In addressing civic empowerment, TOPP provides strong support for local efforts to influence policy and public opinion. They use programming, journalism, and multimedia design to communicate on a variety of levels. They've developed CoActivate, an open software package that integrates blogs, wikis, groups, mailing lists, and file storage; Community Almanac, a forum and archive for collaborative storytelling; GothamSchools, an information source for teachers, parents, and policymakers dedicated to improving city schools; and UncivilServants, a community-based monitoring system that helps prevent drivers from parking illegally on congested streets. TOPP has also been a key participant in New York's public plaza initiative, helping to convert a parking lot on Pearl Street into a public resting place with shaded tables and plantings.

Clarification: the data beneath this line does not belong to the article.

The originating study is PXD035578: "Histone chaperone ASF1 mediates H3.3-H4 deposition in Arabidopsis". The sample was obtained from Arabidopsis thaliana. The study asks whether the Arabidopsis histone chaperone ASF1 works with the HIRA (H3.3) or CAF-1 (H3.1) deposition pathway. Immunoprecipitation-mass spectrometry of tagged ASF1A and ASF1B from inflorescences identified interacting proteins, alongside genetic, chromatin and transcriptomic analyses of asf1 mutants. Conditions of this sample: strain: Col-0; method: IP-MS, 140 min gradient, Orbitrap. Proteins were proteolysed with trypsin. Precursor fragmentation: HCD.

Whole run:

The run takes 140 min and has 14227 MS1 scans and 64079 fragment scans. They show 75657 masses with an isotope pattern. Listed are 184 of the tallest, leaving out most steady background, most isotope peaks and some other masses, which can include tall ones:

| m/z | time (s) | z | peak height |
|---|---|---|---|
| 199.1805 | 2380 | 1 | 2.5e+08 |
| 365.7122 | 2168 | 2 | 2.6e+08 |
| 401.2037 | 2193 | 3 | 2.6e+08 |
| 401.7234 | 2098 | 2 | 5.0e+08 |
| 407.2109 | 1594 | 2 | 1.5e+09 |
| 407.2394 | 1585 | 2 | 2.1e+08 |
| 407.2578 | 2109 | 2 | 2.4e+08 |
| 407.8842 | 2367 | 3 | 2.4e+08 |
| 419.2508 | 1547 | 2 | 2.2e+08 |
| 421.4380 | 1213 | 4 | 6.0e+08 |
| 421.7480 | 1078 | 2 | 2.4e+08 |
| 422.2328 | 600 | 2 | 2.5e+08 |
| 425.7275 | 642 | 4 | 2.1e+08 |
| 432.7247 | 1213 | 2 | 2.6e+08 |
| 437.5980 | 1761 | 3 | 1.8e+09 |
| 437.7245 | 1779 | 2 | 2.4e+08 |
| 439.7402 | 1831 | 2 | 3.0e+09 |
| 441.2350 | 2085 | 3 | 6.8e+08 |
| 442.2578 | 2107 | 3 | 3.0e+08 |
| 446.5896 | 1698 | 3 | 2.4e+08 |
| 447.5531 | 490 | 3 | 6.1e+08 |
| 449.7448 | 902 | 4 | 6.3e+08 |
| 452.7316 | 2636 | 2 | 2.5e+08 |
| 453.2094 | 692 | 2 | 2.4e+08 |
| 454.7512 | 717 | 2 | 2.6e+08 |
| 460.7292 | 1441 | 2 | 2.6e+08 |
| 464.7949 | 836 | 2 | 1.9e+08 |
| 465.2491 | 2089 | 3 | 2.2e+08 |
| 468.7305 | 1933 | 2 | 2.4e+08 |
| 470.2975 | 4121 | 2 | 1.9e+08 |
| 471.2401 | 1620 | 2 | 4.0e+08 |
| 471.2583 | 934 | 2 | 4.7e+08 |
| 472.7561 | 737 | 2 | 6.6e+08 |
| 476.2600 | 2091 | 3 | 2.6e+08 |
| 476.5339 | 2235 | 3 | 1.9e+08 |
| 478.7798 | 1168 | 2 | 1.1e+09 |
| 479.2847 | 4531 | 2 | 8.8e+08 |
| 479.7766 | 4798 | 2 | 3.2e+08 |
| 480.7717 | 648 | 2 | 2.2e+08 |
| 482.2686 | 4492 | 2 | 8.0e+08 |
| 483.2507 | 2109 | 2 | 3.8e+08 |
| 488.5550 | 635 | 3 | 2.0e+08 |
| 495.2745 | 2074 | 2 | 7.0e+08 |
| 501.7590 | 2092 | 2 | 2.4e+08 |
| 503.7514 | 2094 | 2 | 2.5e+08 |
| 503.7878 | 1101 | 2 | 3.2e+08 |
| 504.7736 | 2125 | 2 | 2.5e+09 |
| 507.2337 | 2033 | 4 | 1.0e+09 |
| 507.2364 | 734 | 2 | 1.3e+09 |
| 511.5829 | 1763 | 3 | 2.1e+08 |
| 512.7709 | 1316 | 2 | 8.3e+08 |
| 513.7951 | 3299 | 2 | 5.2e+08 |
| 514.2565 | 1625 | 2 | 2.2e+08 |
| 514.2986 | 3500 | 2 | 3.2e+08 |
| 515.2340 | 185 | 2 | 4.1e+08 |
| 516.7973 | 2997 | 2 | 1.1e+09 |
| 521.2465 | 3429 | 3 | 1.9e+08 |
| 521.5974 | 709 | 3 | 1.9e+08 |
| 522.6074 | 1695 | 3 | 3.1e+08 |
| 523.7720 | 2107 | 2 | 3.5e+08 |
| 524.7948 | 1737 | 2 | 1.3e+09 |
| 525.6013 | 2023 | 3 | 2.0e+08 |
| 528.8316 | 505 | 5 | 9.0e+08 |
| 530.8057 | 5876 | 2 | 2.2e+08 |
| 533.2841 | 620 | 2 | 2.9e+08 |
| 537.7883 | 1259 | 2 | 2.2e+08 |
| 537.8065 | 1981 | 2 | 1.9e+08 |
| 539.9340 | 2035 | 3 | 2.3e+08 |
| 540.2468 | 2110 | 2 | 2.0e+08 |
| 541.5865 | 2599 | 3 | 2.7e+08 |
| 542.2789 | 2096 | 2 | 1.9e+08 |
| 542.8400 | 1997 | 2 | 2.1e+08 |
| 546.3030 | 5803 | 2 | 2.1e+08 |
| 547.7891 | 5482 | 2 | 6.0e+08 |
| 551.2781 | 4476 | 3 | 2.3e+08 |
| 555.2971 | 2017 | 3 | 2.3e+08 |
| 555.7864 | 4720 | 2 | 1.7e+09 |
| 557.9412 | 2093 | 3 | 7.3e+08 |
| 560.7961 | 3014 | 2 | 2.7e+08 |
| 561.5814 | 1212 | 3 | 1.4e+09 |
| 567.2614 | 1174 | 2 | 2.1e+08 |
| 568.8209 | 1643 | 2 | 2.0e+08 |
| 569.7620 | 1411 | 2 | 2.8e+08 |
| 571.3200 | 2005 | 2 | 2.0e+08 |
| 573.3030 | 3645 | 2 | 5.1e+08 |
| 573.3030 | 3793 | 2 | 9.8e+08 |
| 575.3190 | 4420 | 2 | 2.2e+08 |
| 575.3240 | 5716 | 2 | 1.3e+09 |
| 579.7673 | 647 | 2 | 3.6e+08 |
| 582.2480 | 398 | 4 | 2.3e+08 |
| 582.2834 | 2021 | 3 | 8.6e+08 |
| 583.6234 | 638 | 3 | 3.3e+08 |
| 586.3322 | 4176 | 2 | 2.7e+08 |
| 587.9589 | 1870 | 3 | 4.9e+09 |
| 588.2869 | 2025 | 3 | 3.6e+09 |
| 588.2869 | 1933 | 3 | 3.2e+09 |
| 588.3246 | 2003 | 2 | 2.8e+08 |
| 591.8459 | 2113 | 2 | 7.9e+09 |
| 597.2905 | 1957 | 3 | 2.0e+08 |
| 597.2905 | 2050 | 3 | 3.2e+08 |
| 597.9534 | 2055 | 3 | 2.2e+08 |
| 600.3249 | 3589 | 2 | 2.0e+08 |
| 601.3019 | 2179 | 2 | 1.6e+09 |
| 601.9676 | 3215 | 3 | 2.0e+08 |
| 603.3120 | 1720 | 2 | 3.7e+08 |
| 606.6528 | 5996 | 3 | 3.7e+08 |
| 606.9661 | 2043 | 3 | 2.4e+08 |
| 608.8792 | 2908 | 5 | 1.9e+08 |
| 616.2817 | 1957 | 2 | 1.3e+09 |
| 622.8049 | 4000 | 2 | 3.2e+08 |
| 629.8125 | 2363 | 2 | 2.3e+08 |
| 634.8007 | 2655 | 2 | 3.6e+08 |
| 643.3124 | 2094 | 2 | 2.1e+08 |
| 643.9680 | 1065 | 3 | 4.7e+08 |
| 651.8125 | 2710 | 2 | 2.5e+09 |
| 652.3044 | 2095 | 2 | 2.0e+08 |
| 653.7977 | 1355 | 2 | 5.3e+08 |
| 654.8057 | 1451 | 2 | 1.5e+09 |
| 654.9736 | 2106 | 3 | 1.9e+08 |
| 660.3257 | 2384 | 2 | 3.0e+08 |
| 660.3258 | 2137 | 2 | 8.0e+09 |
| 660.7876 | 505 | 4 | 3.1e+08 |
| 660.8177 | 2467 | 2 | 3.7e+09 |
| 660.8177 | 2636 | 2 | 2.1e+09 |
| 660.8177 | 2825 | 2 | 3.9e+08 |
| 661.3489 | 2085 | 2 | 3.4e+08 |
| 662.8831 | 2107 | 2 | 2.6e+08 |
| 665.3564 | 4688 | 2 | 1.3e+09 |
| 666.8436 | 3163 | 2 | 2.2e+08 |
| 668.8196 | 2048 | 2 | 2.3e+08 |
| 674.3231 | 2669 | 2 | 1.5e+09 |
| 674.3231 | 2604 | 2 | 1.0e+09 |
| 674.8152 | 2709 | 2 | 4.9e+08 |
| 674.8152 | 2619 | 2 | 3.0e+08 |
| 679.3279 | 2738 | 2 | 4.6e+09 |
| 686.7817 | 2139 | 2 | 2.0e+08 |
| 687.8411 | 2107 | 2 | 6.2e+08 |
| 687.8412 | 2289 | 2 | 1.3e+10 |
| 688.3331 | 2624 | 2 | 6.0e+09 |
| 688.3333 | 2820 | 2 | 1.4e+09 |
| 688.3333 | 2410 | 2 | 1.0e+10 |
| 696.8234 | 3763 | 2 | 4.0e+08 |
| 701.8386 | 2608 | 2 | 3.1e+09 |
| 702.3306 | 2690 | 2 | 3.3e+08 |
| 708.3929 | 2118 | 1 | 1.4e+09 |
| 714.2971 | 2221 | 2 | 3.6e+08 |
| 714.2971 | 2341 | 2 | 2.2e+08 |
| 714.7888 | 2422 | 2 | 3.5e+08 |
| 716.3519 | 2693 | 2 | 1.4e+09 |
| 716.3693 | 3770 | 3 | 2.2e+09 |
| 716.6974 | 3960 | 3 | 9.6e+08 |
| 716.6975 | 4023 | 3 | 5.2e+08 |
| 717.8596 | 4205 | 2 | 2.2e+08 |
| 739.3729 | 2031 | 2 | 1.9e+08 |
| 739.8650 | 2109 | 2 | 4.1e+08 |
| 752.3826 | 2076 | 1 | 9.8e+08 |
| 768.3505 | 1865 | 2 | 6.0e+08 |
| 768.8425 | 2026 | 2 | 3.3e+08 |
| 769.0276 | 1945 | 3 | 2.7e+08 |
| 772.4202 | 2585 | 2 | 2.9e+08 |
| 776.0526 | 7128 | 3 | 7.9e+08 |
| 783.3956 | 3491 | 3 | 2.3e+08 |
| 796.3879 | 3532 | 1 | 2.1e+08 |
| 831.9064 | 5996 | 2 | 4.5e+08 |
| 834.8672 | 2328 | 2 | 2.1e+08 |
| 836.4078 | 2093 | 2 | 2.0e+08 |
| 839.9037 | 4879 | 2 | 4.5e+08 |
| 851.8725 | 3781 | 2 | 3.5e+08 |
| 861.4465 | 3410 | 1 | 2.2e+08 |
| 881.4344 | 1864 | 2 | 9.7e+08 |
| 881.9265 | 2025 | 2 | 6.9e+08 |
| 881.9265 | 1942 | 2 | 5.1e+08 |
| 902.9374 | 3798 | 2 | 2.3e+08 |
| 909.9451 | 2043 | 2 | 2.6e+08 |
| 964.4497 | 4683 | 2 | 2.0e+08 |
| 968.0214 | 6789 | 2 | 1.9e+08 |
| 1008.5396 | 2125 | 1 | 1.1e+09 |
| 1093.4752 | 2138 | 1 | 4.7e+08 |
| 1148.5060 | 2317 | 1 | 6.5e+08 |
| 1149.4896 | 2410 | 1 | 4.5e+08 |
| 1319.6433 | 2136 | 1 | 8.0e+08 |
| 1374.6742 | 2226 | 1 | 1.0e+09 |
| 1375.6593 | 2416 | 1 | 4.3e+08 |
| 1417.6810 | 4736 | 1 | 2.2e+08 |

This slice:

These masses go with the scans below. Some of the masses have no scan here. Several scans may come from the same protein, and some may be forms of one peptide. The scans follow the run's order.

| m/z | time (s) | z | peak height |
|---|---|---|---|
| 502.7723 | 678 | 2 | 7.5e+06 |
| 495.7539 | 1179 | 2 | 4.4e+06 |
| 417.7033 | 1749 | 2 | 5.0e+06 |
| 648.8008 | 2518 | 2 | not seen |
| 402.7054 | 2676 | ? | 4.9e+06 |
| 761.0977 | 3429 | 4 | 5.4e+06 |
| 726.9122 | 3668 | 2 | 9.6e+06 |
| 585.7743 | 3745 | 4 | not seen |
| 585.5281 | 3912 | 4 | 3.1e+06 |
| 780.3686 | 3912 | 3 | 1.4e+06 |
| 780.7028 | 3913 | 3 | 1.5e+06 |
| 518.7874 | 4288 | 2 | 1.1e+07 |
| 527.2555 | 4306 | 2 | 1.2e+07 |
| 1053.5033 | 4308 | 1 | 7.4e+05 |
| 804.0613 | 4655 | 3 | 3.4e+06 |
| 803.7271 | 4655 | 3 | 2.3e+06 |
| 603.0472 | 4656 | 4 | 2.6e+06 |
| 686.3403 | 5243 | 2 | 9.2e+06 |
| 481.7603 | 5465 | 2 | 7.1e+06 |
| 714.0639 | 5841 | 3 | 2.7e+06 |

Pearl Street Triangle before and after, photos from TOPP's case study on Amplifying Citizen Voices.

TOPP's Livable Streets Initiative works to counteract automobile-centered development and promote ecologically sensitive transportation options. They provide a range of tools for political mobilization, collaboration, and information sharing. Transportation projects include Streetfilms, which produces edutainment on topics from BRT to bike sharing; the Streetsblog Network, a collective of over 400 sustainable transport blogs; and Streetswiki, a community-driven archive of transport information. As part of the Streets Renaissance Campaign, TOPP participated in the adaptation of Madison Square Park to better accommodate traffic, bicyclists, and pedestrians (see "new crossroads" photo above). They're currently working on a similar plan for Grand Army Plaza.

Grand Army Plaza, photo from designtrust.org.